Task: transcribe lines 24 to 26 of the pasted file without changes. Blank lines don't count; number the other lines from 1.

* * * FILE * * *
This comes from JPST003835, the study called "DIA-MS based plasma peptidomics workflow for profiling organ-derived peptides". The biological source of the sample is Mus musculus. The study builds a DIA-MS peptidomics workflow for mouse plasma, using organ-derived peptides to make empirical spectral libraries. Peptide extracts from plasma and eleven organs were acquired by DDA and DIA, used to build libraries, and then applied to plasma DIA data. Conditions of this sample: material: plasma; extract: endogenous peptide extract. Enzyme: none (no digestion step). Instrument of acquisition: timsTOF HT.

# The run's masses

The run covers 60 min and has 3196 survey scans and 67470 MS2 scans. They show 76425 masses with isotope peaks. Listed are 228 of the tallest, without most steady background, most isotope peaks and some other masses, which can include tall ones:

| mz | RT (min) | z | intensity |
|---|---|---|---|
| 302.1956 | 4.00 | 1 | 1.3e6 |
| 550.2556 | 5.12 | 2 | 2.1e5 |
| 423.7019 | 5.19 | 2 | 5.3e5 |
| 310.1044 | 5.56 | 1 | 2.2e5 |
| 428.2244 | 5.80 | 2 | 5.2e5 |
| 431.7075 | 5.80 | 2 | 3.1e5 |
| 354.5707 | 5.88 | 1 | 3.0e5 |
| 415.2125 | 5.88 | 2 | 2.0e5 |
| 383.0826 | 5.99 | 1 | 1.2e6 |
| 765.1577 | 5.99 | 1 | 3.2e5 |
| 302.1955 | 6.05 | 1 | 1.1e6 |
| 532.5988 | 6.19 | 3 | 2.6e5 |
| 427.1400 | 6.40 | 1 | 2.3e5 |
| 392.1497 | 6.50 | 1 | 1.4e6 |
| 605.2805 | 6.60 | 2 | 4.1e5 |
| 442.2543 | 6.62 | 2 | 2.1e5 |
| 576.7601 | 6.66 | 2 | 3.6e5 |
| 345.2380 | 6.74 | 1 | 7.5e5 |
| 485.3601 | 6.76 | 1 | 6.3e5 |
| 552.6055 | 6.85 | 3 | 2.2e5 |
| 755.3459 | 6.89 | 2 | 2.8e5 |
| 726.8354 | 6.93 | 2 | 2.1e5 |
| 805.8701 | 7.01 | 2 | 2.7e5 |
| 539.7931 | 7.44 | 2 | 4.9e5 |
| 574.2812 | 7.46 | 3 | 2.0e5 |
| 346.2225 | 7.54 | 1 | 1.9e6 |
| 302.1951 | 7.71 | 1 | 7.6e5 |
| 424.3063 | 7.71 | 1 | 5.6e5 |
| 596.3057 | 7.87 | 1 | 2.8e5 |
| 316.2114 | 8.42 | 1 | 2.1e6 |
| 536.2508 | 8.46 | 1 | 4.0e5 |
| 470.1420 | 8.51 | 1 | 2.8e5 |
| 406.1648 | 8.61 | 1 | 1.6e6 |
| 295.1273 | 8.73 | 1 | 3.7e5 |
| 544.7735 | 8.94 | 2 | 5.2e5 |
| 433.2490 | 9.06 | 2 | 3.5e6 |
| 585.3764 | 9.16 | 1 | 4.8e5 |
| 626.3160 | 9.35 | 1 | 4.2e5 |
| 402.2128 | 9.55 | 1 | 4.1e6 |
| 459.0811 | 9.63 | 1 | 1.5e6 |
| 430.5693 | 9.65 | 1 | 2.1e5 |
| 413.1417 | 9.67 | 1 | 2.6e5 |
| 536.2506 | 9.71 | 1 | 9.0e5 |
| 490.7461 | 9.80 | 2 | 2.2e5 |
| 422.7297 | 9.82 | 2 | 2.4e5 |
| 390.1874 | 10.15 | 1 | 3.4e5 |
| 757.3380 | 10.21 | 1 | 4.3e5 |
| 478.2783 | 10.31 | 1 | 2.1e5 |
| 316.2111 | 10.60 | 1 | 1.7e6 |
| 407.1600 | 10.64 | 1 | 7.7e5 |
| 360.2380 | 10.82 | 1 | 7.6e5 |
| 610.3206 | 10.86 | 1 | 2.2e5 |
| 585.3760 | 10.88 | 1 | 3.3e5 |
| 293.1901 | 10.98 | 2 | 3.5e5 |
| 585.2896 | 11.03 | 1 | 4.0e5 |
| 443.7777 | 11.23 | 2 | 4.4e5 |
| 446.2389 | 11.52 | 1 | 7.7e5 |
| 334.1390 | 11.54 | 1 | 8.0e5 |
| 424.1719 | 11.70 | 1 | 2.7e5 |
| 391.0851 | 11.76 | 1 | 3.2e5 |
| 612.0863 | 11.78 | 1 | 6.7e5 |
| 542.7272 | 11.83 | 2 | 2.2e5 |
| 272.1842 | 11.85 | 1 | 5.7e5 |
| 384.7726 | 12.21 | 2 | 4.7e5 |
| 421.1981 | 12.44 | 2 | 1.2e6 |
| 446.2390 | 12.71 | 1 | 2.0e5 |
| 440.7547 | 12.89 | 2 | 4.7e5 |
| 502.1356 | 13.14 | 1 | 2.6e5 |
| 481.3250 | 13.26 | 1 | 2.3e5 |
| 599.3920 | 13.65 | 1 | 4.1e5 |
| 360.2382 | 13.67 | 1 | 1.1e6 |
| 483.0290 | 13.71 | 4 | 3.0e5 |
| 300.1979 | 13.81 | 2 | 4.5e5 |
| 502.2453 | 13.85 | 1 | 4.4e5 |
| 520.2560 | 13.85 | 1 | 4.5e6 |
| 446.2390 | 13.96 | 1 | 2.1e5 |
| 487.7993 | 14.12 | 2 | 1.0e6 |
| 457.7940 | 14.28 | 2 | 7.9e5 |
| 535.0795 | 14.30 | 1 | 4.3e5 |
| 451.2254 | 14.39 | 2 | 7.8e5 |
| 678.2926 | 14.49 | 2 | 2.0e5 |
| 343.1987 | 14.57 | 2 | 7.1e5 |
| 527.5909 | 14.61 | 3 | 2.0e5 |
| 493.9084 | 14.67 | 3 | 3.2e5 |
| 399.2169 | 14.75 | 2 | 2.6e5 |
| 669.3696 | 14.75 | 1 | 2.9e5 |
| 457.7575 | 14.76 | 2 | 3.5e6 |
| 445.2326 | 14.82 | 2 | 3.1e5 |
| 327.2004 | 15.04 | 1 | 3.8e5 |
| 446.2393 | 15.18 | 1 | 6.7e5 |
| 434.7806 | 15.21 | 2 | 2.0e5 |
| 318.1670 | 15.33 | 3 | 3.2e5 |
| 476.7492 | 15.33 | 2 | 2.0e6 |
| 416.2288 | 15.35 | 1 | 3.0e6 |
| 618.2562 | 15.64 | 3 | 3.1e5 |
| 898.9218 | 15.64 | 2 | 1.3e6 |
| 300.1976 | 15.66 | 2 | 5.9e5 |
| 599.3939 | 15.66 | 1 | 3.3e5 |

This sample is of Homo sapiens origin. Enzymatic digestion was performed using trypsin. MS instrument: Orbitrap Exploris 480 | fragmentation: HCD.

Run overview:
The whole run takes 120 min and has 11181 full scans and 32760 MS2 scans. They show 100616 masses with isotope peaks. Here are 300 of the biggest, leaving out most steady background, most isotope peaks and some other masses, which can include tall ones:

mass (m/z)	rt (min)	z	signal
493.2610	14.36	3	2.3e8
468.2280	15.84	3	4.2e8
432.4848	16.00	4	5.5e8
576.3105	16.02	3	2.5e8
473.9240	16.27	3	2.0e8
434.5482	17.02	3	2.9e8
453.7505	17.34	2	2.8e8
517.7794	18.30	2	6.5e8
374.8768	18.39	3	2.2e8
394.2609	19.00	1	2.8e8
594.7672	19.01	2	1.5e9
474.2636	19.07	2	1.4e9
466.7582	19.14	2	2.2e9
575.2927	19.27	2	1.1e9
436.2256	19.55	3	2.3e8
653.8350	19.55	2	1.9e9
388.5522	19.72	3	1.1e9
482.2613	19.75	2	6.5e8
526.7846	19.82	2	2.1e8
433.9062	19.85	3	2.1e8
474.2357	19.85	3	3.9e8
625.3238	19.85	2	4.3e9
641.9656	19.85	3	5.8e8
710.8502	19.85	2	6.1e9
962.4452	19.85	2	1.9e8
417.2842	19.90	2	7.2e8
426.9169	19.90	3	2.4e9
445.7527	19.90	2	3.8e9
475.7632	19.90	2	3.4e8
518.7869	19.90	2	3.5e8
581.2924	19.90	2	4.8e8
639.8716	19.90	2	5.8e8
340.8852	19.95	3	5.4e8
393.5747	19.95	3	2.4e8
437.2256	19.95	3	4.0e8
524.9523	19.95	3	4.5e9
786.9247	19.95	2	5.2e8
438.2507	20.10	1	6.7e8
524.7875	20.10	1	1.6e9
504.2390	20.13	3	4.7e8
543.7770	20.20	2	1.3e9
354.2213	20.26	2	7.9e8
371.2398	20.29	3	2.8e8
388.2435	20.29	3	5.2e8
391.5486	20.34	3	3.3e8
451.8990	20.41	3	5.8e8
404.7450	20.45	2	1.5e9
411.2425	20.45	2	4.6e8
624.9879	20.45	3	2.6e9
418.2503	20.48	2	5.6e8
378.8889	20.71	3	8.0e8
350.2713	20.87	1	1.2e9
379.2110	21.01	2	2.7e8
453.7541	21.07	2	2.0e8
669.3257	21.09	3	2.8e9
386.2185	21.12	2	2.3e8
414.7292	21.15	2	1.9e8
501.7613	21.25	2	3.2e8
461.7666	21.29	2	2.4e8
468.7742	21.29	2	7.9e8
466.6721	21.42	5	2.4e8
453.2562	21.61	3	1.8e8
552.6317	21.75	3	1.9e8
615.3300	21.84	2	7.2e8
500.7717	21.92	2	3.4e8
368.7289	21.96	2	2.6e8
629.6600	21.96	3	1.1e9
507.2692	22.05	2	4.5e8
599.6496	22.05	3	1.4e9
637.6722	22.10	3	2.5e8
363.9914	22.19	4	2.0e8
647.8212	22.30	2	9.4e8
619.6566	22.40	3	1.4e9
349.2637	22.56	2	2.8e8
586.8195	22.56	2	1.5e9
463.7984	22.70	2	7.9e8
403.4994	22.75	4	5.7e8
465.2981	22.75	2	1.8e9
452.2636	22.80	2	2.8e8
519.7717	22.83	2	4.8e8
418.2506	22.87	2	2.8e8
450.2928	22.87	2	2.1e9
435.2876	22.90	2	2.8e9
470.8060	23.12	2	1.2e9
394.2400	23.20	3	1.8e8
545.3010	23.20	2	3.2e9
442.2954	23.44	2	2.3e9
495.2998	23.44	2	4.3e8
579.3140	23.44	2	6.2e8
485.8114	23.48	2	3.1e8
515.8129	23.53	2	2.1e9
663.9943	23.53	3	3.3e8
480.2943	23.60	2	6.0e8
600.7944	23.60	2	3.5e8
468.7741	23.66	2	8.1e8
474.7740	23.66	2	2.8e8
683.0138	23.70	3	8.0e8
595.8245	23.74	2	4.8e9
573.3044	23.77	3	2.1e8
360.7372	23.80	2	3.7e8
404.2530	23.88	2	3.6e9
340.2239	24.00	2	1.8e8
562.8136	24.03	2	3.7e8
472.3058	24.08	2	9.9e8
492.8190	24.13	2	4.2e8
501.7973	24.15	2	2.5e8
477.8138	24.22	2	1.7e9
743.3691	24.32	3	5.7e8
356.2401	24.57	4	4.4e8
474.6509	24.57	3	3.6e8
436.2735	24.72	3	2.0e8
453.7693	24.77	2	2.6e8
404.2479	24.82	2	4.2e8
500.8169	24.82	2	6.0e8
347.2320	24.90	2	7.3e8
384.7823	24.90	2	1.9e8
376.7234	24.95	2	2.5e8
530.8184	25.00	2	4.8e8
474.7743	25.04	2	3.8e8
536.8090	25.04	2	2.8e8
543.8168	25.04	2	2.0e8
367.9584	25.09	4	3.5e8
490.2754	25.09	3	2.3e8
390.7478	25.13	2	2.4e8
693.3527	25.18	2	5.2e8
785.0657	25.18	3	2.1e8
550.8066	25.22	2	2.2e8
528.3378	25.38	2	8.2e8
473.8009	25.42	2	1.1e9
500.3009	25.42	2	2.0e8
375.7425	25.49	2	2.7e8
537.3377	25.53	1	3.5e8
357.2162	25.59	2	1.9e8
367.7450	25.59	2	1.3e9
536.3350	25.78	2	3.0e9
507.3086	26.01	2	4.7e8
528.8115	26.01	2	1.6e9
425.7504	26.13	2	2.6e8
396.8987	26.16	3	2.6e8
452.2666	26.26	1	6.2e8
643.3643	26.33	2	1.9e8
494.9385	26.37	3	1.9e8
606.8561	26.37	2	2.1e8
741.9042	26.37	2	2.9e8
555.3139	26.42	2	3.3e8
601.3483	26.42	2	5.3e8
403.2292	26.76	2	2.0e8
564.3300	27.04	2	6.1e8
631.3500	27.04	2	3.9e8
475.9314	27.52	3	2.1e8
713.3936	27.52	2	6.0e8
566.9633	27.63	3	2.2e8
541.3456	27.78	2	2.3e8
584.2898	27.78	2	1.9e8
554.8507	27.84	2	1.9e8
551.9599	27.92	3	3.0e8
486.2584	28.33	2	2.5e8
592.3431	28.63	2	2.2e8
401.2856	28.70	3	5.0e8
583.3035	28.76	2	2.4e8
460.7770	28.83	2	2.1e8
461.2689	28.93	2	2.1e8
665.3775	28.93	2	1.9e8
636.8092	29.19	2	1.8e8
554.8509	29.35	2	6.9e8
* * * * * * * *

| 485.3601 | 6.76 | 1 | 6.3e5 |
| 552.6055 | 6.85 | 3 | 2.2e5 |
| 755.3459 | 6.89 | 2 | 2.8e5 |